Hall of fame defensemen Ray Bourque and Brad Park were our top two former Boston Bruins players to never win a Stanley Cup with the Bruins. So who’s No.3? That would be none other than Rick ‘Nifty’ Middleton who just last season had his No. 16 retired to the TD Garden rafters but somehow still isn’t in the Hockey Hall Of Fame.
After the New York Rangers drafted Middleton 14th overall in the 1973 NHL Entry Draft, Middleton played the first two seasons of his career with the Rangers. He scored 22 goals in his rookie season and then lit the lamp 24 times in his second NHL campaign, finishing with 50 points. On May 26, 1976, with 46 goals and 44 assists in 124 games with the Blueshirts, Middleton was dealt straight up to the Bruins for forward Ken Hodge. After playing his first two seasons with the Blackhawks, Hodge had blossomed as a Bruin with 289 goals and 385 assists in 652 games in the Black and Gold. He hit the 20-goal plateau eight times, 30-goal four times, 40-goal twice and scored 50 goals once.
So why would the Bruins want a 22-year-old who hadn’t hit 25 goals in a season yet for Hodge? Simple: Hodge was ten years older and showing signs of declining. The Bruins ended up being right and that trade is still looked at as one of the most lopsided trades in NHL history.
The younger Middleton would go on to score 20 and 25 goals respectively in his first two seasons in Boston but then had seven straight seasons with 30 goals or more. Middleton hit the 40-goal plateau five straight seasons and lit the lamp 51 times in the 1981-82 season. Middleton also surpassed 100 points in a season twice with 103 points in the 1980-81 season and then 105 in 1983-84. Middleton ended up with 402 goals and 496 assists in 881 games with the Bruins. He finished his NHL career with 448 goals and 540 assists in 1,005 games played. Middleton still ranks third in goals, seventh in assists and fourth in points for the Bruins.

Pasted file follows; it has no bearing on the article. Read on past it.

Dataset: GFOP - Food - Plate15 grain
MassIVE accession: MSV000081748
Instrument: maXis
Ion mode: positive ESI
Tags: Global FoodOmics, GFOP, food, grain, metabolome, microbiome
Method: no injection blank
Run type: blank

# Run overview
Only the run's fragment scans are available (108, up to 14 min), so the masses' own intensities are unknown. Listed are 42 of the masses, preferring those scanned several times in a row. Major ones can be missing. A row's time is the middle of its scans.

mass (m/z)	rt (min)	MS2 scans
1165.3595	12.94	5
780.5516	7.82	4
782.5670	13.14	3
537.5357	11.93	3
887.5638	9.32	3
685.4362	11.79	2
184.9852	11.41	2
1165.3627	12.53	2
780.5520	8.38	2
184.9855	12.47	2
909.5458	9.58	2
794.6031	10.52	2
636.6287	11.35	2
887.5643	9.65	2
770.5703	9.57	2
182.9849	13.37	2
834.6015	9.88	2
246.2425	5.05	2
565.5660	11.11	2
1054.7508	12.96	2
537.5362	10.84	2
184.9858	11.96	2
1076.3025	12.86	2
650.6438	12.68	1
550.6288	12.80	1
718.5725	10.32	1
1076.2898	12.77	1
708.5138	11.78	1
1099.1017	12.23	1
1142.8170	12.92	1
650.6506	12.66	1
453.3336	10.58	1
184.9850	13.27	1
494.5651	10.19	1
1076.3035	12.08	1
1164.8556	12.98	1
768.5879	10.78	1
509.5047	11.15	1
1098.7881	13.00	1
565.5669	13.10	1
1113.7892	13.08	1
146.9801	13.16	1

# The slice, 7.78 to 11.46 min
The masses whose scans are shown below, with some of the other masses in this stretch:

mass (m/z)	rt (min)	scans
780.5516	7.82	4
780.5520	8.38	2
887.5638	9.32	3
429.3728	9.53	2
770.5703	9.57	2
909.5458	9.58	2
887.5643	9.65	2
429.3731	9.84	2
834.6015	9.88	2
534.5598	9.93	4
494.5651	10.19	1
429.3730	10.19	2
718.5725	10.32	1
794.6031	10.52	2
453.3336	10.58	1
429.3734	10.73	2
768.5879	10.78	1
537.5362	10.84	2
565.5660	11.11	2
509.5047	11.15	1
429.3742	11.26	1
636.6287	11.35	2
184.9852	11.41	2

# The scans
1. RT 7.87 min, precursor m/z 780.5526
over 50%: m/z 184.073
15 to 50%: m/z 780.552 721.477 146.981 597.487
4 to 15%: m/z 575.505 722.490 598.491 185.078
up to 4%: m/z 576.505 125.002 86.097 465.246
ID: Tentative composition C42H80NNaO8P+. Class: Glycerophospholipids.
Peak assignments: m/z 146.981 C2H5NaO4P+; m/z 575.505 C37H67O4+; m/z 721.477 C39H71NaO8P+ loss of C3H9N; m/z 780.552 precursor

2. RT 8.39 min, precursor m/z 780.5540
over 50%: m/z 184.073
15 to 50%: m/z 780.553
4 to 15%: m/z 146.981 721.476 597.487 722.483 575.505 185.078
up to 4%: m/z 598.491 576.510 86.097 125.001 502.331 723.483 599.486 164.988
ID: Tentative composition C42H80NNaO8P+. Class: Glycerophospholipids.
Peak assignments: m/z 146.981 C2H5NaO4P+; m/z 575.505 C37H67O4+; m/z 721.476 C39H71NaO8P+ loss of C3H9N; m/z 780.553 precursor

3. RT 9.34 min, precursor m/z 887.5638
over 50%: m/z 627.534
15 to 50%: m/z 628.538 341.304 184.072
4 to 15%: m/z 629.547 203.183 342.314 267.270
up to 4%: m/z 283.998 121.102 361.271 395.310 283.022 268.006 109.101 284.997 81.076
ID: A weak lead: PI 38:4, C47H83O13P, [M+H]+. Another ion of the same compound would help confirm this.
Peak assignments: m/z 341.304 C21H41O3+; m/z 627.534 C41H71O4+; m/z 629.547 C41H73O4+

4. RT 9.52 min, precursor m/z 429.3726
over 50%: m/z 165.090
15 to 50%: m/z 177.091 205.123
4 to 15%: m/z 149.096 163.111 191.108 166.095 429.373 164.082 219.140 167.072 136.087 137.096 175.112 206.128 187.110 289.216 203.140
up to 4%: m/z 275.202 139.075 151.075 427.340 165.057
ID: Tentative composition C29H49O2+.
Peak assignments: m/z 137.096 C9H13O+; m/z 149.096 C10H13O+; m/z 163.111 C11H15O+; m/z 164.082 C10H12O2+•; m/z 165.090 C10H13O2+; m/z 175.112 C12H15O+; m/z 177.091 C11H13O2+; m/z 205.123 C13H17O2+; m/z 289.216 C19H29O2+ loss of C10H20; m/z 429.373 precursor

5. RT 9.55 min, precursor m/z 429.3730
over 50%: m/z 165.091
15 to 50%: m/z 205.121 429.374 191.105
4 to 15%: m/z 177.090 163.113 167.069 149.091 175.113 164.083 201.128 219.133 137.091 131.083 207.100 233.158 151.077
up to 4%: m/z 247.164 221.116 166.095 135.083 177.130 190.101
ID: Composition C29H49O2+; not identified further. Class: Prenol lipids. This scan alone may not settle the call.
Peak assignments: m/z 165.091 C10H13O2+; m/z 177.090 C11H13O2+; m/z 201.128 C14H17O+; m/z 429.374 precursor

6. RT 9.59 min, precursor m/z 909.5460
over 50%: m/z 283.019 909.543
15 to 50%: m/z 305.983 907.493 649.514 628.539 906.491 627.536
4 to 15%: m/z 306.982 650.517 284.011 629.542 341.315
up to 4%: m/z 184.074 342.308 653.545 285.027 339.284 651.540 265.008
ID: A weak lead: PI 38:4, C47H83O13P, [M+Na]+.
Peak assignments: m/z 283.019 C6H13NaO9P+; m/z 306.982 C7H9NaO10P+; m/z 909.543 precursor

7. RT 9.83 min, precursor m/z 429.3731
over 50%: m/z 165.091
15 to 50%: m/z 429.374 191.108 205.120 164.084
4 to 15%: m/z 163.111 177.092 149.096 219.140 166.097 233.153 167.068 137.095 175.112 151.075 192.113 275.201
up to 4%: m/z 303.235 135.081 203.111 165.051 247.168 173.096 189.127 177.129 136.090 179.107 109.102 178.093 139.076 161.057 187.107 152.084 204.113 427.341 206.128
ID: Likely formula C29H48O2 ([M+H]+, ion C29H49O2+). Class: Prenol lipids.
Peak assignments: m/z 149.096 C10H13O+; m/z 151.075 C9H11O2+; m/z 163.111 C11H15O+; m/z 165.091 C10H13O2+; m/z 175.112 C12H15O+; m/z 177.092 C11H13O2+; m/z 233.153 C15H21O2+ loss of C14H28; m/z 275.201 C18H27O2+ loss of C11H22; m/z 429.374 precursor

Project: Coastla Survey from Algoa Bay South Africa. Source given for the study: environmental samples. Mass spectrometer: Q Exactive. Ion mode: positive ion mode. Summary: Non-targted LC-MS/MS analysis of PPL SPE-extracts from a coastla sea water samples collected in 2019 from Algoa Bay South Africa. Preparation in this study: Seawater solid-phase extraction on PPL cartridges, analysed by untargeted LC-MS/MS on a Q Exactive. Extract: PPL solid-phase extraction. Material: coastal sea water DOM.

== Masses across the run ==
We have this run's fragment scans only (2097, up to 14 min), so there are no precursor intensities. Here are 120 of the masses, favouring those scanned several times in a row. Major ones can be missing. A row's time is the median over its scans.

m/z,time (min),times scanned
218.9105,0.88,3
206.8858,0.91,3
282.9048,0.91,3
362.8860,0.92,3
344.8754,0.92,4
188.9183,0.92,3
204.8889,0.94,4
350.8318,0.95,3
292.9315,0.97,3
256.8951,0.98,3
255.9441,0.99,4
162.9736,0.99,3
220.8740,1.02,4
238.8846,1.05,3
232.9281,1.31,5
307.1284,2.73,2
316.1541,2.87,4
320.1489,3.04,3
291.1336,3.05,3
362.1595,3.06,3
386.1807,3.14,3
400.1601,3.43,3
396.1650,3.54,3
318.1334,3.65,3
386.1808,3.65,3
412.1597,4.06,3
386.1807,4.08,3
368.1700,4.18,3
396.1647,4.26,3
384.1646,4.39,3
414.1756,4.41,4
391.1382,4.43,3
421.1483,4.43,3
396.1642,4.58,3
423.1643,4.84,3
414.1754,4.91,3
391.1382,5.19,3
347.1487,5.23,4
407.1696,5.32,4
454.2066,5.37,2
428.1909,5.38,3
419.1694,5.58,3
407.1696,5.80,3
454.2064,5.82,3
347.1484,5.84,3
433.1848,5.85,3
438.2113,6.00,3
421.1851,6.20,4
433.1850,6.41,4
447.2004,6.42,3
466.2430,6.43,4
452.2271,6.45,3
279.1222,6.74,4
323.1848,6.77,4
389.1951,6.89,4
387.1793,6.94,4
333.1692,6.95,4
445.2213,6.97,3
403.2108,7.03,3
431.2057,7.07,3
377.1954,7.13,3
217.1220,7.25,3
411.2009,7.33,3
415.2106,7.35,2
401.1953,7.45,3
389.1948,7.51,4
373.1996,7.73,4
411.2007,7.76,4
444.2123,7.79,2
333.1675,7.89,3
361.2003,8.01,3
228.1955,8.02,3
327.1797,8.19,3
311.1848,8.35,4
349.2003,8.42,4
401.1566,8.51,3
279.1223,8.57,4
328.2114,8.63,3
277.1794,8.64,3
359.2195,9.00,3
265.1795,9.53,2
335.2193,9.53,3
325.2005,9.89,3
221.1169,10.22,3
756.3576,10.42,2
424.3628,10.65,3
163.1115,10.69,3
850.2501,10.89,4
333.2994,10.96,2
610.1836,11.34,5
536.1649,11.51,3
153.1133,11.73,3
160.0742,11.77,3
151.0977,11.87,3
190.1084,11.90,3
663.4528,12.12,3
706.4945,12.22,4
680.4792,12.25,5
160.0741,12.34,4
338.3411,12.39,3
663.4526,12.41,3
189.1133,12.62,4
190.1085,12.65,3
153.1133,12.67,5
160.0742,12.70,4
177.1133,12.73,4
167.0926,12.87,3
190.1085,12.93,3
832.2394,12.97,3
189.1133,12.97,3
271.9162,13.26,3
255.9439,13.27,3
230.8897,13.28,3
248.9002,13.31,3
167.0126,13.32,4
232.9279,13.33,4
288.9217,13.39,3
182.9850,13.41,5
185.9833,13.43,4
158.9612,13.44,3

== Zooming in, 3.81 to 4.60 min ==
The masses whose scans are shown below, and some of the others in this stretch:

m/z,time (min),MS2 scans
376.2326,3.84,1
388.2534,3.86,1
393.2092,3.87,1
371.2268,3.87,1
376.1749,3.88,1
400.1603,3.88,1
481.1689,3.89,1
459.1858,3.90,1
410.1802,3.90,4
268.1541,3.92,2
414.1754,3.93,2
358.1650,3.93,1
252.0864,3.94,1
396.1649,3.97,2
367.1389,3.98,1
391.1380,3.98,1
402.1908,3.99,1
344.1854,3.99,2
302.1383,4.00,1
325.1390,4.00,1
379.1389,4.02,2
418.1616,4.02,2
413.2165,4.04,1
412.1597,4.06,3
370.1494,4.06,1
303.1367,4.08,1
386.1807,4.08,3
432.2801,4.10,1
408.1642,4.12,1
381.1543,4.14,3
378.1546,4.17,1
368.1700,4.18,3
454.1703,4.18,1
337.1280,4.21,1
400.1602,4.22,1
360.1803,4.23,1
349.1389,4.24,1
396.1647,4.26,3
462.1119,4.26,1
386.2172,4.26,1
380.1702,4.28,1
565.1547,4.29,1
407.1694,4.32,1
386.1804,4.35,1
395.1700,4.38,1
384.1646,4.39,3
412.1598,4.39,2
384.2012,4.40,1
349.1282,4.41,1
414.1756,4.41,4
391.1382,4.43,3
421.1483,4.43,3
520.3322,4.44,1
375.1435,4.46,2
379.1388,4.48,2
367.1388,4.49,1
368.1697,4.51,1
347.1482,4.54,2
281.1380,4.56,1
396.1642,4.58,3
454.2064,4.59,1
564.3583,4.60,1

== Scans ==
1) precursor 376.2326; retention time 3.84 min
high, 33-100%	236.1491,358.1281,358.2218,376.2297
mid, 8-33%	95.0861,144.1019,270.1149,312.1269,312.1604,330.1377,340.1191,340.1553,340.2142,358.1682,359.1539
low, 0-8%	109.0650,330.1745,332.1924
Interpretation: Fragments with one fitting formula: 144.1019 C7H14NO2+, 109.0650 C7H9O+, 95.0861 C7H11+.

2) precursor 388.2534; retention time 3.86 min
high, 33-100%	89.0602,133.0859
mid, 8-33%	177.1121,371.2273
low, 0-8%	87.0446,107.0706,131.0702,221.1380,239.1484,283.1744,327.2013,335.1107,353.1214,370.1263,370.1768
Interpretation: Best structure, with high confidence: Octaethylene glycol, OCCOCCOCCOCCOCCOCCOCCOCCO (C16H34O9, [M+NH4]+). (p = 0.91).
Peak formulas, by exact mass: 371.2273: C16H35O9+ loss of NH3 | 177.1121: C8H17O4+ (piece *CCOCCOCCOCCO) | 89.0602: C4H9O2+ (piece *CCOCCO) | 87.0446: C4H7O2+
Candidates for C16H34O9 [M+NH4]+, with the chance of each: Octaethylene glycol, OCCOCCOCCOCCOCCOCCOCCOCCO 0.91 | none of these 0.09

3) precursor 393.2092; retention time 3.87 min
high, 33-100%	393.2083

Middleton reached the Stanley Cup Final with the Bruins in the 1987-88 season – his final NHL season – but the Bruins were swept by Wayne Gretzky and the Edmonton Oilers dynasty. Obviously, Middleton wishes he would have raised the Stanley Cup and skated around the old Boston Garden with it but that playoff run did include one of the greatest moments in Bruins history as the Bruins beat the Canadiens in five games in the Adams Division Final. It was the first time the Bruins had beaten the Habs in the postseason in 45 years.
“Beating the Canadiens was not only big in my era of playing against them, but for 45 years the Bruins had never beat Montreal in a playoff series,” Middleton told me once on the Bruins Beat podcast. “That was my Stanley Cup!”
Middleton will always be remembered as a magician with his stick – hence the name ‘Nifty’ – and that along with his hall of fame worthy stats as a Bruin is why he’s the third-best Bruin to never win a Stanley Cup with the Bruins.